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The problem of poverty
March 15, 2014, 05:00 AM By John McDowell

Debates about the minimum wage, income and wealth inequality and economic growth are raging across the nation. Here in Silicon Valley, those debates can seem far away with little relevance in the land of $1.5 million bungalows and fast-food outlets that pay bored high school students a premium to keep them from quitting.

However, all is not well in the rest of California. Last year, the U.S. Census Bureau reported a poverty rate in our state of almost 24 percent. Moreover, a recent Bloomberg News story states we have a widening income gap, with food stamp use increasing at almost double the national rate since Gov. Jerry Brown took office in 2011.

Some say that all we need are more government programs and the problem would be solved. Since President Lyndon B. Johnson began the War on Poverty in 1964, the government has spent more than $16 trillion to fight poverty, according to the libertarian Cato Institute. Yet that vast sum has had hardly any effect. In 1964, 19 percent of Americans lived in poverty. Today, 15 percent do. And today, almost 22 percent of children live in poverty while the rate was 23 percent in 1964.

Just this week, the city of San Francisco reported it spends almost $166 million annually for its approximately 6,400 homeless, or about $25,000 per person and $100,000 for a family of four. However, the number of homeless has barely budged over the last decade. Clearly, something isn’t working.

While government programs work to ease the plight of those in poverty, especially for people who cannot be expected to work, they are terrible at doing the most important job of all — raising individuals and families out of poverty and into the middle class.

But there is, surprisingly to some, a consensus across liberal, conservative and libertarian think tanks about what can be done to address this central problem of poverty.

While their answers may sound simple, they are hard to implement and require a cultural shift in attitudes, norms and behavior. As Ronald Reagan said in his first gubernatorial inaugural address, “The truth is, there are simple answers — there just are not easy ones.”

In testimony before the U.S. Senate Committee on Finance, Ron Haskins of the liberal Brookings Institution identifies three steps that individuals can take to ensure that they will not live in poverty.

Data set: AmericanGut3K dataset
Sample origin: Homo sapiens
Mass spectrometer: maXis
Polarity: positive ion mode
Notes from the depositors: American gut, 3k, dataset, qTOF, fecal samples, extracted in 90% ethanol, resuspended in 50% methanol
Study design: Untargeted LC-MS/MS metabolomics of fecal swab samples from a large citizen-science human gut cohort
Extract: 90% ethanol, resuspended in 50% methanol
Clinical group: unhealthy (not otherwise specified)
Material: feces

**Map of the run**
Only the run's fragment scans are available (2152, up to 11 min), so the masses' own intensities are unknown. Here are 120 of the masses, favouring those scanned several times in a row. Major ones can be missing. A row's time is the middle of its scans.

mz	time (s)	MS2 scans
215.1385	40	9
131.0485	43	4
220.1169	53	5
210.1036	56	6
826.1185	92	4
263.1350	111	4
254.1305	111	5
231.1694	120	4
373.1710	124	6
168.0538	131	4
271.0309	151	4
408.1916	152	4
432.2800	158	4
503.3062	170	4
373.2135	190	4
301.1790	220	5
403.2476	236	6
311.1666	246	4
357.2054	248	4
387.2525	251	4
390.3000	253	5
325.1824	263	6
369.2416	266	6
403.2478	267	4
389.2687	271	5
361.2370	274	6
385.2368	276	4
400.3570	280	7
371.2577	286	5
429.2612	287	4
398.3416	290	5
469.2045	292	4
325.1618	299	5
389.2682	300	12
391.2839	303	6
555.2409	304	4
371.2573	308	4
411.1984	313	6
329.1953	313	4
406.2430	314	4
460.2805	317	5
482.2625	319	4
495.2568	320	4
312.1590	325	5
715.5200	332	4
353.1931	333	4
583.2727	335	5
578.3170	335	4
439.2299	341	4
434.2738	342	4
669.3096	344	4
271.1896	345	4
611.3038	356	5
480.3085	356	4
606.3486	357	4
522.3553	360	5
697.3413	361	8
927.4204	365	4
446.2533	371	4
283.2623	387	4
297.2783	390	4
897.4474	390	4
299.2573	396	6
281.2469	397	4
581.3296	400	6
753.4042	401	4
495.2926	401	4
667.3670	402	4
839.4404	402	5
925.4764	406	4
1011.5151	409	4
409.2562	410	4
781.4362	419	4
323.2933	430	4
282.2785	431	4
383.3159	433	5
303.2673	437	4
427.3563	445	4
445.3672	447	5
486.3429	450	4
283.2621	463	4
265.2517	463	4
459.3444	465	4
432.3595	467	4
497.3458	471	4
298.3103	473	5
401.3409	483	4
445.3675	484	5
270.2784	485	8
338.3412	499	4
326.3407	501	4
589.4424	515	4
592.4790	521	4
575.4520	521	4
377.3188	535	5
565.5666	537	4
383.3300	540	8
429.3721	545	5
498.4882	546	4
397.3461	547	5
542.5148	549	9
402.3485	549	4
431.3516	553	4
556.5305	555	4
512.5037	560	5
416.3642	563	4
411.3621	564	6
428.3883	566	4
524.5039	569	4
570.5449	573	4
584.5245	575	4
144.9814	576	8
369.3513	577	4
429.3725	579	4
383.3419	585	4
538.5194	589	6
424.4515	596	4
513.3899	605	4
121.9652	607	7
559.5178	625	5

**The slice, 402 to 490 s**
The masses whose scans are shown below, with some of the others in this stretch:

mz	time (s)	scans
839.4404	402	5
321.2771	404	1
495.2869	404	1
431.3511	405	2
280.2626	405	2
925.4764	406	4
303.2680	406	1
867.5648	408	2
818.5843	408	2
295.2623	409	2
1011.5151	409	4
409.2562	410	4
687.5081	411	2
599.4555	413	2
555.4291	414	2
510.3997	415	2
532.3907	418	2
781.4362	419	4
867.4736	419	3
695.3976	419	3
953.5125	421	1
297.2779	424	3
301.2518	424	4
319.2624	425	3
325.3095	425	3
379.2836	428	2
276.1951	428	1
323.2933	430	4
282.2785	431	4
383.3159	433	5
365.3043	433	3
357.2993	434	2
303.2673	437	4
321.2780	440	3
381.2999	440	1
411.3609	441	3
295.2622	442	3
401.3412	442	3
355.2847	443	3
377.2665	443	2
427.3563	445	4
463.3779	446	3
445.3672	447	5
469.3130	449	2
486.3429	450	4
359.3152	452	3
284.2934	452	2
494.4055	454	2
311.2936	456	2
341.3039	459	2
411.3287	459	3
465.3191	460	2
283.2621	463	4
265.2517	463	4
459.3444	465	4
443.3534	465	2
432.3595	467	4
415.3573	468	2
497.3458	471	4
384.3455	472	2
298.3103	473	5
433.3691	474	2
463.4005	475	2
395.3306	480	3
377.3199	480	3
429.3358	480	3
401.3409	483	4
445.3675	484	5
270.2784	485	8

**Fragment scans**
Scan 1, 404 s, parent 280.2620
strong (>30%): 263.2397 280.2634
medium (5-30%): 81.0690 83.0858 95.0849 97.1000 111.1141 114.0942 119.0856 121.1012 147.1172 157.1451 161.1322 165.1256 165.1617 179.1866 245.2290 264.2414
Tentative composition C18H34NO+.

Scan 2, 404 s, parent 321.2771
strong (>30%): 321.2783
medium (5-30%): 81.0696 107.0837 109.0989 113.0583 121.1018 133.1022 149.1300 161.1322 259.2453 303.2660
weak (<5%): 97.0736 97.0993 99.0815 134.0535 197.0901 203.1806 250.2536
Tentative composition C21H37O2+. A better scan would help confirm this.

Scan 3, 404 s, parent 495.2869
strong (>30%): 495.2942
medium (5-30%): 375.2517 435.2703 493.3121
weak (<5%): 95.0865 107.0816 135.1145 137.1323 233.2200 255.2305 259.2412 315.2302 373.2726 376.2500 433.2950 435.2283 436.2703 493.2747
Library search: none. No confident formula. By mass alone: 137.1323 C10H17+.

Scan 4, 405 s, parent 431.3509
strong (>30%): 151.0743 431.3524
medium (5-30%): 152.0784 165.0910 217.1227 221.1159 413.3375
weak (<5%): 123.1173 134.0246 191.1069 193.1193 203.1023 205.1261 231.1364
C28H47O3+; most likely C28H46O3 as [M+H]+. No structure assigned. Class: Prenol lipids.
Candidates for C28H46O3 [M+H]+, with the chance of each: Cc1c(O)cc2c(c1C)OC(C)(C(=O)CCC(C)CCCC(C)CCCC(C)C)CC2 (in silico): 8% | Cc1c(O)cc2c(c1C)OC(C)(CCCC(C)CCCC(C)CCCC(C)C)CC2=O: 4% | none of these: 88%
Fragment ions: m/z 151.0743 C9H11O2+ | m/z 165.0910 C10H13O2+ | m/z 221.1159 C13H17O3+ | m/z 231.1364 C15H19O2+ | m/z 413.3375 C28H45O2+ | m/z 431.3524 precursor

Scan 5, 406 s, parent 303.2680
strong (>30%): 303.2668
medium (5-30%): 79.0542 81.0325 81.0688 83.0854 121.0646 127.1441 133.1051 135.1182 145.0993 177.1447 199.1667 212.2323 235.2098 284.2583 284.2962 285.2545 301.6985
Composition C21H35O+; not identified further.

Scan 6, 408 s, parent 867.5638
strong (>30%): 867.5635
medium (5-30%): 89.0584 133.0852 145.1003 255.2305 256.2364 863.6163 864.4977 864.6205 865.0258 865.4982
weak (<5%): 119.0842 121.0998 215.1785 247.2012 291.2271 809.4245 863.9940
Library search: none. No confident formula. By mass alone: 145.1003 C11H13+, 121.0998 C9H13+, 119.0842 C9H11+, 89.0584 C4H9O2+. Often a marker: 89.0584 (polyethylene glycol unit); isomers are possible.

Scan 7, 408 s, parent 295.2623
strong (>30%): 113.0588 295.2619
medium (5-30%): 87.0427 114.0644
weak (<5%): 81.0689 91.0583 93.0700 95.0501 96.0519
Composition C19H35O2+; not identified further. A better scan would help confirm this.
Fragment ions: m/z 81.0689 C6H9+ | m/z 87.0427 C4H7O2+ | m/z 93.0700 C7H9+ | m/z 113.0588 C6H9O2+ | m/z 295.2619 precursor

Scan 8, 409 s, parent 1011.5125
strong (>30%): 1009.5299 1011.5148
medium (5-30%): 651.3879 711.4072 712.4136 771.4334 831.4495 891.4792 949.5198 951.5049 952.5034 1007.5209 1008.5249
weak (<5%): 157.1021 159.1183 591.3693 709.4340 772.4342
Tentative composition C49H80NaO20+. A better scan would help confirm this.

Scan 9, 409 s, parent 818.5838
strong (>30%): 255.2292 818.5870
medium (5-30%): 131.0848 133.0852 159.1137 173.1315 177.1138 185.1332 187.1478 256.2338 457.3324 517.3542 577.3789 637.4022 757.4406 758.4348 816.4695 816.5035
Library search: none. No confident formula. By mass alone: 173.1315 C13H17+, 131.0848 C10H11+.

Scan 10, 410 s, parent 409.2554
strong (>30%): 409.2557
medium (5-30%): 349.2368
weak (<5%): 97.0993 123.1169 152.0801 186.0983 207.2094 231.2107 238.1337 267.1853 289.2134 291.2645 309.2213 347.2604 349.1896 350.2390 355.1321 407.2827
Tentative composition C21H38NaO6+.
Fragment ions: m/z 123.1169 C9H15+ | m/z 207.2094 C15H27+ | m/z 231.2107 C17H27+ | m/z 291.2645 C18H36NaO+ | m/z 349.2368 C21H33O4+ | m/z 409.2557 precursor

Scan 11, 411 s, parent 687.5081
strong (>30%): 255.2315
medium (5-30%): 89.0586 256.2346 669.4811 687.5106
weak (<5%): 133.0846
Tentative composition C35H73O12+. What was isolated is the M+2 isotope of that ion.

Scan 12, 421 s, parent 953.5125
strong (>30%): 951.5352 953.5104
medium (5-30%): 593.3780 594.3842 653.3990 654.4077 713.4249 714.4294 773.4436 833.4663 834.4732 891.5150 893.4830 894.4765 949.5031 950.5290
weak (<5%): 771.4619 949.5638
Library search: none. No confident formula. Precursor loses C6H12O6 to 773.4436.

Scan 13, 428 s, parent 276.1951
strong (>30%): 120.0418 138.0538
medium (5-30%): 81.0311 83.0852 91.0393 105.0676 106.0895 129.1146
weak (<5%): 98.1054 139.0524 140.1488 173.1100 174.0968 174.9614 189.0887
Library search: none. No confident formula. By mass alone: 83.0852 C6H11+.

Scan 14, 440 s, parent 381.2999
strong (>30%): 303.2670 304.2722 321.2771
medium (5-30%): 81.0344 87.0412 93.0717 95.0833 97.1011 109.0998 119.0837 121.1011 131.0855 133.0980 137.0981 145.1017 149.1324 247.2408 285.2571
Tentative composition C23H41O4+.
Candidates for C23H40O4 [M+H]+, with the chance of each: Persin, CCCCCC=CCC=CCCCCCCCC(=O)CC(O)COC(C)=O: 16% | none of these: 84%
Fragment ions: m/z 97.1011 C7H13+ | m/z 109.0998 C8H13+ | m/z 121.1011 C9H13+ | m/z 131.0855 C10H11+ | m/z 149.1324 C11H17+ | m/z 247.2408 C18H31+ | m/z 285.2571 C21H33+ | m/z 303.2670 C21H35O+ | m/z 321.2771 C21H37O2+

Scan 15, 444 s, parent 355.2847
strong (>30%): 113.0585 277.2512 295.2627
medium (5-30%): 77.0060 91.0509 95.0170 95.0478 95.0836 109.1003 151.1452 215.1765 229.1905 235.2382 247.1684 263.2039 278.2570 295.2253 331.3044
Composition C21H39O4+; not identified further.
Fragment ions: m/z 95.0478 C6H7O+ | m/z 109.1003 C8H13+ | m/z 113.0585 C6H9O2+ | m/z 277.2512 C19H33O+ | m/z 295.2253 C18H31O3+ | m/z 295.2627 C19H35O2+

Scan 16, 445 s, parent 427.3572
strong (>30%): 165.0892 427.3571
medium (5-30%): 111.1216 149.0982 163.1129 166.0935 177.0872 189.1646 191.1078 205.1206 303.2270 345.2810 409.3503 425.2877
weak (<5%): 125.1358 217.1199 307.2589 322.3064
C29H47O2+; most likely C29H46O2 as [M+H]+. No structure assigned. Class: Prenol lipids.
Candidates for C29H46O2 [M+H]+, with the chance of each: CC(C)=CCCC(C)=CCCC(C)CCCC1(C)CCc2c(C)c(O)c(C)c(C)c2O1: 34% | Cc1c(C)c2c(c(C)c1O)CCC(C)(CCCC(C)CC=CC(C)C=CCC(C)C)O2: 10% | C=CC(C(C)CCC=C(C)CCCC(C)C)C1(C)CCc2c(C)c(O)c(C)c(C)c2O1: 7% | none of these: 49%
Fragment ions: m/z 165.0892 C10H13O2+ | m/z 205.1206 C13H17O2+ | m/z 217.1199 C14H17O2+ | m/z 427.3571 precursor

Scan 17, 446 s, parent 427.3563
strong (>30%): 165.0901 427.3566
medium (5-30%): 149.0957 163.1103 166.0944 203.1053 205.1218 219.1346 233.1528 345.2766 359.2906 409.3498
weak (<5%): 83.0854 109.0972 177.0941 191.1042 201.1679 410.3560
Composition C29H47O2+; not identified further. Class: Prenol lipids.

First, young people must complete their high school education. In California, it’s easier said than done, as more than 13 percent of high school students drop out before graduation. This number grows to 16 percent for Hispanic students and to a whopping 22 percent for black students. Combine these numbers with the state’s abysmal achievement rating, a D-plus in Education Week Research Center’s latest Quality Counts report, and the chances of educational success for California’s at-risk children are greatly reduced.

Second, upon graduation, young people must work full time at a job, any job, for at least a year if not longer. Again, in California this is a tough proposition. At 8.1 percent, our unemployment rate is higher than the rest of the country. The youth unemployment rate is even higher.

Third, young people should wait until 21 to marry and they should marry before having children. The conservative Heritage Foundation notes in a recent report that marriage inequality may be the single biggest driver of national income inequality. Heritage finds that being married has “roughly the same effect in reducing poverty that adding five to six years to a parent’s education has.”

Moreover, Heritage finds that, “The U.S. is steadily separating into a two-caste system with marriage and education as the dividing line. ... In the bottom-income third, children are raised by single parents with a high school degree or less.” But, with a child first, marriage second ethos in low-income communities, this step is rarely followed.

Yet, according to Haskins’ testimony, “People who followed all three of these rules had only a 2 percent chance of being in poverty and a 72 percent chance of joining the middle class.”

Conservative, liberal and libertarian policy experts agree. We know how to defeat inter-generational poverty and lift families into the middle class. While government programs can ameliorate the worst of poverty’s deprivations, what is needed are stronger efforts to create education, incentives and conditions to make it easier for people to take the three basic steps and leave poverty behind.

John McDowell is a longtime county resident having first moved to San Carlos in 1963. In the intervening years, he has worked as a political volunteer and staff member in local, state and federal government, including time spent as a press secretary on Capitol Hill and in the George W. Bush administration.



Tags: poverty, percent, people, government, education, income,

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